Companies doing business with state and local governments or operating in regulated industries are subject to a dizzying array of “pay-to-play” rules.  These rules effectively prohibit company executives and employees (and in some cases, their family members) from making certain personal political contributions.  Even inadvertent violations can be dangerous:  a single political contribution can, for

A recent settlement between the Massachusetts Office of Campaign and Political Finance (OCPF) and Massachusetts Republican Party may highlight an emerging trend: state parties using federal preemption to avoid strict state campaign finance laws.  At issue was whether the Massachusetts Republican Party could use funds from its federal campaign account to pay for staff and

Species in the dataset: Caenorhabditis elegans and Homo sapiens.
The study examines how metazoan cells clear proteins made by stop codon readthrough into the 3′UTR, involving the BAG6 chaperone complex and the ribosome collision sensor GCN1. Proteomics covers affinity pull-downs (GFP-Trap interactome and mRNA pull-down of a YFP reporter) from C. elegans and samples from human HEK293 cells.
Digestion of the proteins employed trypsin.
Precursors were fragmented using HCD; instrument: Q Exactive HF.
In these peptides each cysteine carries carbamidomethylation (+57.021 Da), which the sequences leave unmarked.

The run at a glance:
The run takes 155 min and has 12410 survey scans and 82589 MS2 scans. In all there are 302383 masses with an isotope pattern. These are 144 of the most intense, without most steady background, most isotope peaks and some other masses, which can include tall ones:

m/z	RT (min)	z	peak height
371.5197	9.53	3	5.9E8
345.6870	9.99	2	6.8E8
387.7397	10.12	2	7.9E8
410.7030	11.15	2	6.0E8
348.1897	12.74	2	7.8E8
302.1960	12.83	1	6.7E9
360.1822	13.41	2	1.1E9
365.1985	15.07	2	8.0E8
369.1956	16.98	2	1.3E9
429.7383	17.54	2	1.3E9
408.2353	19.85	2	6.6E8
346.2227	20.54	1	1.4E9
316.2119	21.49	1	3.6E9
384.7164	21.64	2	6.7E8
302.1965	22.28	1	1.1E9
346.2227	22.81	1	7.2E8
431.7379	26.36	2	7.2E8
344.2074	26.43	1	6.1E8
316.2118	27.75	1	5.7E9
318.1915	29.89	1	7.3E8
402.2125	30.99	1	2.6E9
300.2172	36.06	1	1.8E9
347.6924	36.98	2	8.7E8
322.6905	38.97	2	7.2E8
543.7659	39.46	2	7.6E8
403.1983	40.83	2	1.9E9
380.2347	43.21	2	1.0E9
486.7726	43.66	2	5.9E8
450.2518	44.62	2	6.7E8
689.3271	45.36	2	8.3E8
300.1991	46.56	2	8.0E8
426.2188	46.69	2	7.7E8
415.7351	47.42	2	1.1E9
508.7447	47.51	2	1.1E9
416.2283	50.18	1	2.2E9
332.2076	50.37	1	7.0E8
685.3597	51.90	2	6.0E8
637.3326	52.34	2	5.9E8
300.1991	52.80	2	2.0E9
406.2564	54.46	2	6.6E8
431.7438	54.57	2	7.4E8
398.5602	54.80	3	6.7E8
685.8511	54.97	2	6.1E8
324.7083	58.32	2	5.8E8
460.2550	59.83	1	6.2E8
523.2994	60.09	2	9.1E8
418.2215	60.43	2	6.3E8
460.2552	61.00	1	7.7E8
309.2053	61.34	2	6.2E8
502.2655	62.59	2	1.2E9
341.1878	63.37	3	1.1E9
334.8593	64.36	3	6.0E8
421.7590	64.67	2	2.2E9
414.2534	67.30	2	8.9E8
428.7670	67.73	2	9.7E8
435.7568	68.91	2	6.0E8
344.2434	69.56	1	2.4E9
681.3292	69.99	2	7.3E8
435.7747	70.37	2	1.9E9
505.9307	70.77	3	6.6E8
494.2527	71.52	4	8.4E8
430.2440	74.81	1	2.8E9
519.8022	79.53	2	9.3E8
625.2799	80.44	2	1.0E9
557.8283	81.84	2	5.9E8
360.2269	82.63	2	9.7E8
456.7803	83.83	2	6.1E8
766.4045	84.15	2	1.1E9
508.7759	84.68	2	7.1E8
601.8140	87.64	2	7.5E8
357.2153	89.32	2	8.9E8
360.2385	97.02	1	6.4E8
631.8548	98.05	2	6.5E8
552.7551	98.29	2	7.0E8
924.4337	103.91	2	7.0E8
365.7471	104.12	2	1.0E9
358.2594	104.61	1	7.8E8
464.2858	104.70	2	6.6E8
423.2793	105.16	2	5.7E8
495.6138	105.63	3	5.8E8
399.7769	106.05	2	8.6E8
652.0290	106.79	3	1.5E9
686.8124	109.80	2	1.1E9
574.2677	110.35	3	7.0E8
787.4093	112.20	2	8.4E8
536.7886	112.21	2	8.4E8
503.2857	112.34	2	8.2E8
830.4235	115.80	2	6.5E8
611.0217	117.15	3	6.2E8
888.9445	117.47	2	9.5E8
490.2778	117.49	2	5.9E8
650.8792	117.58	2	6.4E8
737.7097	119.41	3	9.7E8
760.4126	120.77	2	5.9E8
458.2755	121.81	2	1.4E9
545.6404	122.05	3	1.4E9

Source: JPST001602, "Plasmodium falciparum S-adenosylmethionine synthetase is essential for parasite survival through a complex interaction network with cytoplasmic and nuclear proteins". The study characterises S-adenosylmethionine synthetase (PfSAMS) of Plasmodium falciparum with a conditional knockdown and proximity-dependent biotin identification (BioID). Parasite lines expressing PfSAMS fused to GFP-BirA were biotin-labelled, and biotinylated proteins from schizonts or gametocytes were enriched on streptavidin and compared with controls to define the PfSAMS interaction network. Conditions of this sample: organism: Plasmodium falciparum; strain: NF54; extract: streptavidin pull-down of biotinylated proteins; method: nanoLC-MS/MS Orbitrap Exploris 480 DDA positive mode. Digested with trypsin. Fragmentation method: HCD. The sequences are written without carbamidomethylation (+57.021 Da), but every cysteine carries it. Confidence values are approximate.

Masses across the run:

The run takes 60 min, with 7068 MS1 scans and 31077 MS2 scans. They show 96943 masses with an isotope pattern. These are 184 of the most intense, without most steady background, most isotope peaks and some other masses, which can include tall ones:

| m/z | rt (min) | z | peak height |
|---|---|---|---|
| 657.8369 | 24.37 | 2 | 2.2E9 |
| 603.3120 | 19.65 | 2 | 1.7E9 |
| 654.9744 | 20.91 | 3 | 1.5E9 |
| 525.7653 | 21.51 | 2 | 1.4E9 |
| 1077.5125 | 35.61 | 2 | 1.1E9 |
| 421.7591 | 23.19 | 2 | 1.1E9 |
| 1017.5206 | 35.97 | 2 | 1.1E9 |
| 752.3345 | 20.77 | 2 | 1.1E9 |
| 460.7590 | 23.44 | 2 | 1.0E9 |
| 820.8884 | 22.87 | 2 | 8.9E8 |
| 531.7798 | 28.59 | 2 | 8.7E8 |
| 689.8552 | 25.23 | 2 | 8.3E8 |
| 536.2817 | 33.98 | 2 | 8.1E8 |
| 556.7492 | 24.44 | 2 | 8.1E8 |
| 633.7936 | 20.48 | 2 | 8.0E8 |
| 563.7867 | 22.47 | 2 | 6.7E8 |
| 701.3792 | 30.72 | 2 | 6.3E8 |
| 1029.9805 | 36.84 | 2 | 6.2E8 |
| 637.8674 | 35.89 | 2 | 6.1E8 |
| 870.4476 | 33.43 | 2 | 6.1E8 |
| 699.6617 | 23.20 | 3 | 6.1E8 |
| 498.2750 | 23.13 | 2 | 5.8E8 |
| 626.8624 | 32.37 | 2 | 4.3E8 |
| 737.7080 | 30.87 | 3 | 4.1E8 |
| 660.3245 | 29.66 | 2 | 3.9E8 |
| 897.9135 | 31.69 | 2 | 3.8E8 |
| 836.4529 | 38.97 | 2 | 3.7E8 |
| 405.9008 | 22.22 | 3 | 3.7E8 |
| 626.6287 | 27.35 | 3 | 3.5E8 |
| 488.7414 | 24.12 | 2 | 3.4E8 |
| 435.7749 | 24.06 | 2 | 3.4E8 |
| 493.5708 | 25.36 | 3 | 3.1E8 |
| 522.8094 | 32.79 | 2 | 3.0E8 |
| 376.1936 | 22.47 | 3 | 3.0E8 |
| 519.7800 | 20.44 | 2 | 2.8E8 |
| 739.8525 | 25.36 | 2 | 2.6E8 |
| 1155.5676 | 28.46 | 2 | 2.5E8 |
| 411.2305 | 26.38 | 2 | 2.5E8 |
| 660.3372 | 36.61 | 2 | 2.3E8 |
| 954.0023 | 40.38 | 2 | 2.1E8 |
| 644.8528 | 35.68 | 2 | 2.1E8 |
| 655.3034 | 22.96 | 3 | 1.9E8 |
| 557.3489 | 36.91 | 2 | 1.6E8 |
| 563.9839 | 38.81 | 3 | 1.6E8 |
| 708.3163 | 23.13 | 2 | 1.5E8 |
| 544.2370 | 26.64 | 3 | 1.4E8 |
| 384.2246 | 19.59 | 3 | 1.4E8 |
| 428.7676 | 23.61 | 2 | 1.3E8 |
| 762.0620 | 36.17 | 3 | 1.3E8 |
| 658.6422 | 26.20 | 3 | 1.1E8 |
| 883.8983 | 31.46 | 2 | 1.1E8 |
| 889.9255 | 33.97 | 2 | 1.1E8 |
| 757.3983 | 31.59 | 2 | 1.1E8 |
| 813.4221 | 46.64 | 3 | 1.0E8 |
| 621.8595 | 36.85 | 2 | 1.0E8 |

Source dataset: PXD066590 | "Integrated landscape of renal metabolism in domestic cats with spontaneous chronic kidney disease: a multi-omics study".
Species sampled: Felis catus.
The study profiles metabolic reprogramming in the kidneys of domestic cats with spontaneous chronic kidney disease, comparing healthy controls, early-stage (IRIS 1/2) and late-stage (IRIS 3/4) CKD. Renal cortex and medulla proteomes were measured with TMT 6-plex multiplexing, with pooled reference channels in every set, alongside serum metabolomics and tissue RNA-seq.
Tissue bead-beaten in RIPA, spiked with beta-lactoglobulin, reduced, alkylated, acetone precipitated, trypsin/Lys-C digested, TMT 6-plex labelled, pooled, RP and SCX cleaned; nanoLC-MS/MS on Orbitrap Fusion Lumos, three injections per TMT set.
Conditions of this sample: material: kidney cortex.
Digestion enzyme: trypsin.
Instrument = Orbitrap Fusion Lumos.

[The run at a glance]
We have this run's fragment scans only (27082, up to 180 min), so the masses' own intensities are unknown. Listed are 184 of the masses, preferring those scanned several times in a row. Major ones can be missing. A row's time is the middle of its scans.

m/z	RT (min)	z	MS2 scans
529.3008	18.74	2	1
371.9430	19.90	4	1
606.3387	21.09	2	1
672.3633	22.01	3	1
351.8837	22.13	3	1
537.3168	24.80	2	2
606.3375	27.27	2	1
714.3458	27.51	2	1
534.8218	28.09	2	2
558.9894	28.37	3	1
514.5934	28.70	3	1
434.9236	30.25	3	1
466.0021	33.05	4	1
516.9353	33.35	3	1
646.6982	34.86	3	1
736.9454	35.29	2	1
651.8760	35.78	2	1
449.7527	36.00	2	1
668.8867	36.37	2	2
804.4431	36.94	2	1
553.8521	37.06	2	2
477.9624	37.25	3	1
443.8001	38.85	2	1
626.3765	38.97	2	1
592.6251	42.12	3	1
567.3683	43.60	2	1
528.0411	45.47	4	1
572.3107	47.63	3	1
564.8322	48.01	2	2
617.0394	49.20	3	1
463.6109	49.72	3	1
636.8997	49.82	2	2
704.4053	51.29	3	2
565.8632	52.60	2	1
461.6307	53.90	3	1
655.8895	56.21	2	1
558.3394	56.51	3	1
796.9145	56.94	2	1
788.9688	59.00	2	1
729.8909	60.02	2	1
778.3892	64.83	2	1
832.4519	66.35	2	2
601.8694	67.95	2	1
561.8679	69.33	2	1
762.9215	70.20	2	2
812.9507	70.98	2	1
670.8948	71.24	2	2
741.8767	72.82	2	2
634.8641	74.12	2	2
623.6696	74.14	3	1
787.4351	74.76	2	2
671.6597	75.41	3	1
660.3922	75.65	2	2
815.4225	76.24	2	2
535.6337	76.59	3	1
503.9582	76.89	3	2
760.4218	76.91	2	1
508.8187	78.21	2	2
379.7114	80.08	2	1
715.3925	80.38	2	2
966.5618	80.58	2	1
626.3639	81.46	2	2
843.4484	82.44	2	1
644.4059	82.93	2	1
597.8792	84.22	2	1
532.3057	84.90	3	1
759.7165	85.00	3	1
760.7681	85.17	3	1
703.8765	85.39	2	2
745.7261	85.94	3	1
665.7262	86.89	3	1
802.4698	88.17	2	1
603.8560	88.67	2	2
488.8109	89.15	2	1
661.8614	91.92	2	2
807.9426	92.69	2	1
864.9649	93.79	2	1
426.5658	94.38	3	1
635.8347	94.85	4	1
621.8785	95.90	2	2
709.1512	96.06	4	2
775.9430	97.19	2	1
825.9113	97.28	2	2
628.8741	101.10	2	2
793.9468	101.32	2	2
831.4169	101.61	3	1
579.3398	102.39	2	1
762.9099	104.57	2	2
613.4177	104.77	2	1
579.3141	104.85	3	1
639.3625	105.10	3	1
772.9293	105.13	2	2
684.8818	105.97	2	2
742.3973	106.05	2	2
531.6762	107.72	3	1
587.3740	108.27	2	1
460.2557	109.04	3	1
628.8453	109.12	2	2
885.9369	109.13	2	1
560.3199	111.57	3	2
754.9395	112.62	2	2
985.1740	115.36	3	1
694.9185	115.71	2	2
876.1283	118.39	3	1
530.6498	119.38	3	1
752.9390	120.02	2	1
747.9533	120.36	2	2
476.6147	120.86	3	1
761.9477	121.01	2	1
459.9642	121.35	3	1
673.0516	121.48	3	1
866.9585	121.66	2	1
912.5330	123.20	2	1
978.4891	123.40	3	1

Less than twenty-four hours after the McCutcheon decision was issued, the Massachusetts Office of Campaign & Political Finance (OCPF) announced that it will no longer enforce the state’s $12,500 aggregate limit on the amount that an individual may contribute to all candidates.  But, no decision has been made about the $5,000 aggregate party limit.  In

Several recent news reports are a reminder of the importance of the coordination rules.  The relaxed rules on raising and spending money on “independent expenditures,” either through a Super PAC or some other entity, are premised on that spending being “independent” of the candidate or political party the independent spender is supporting.  There is not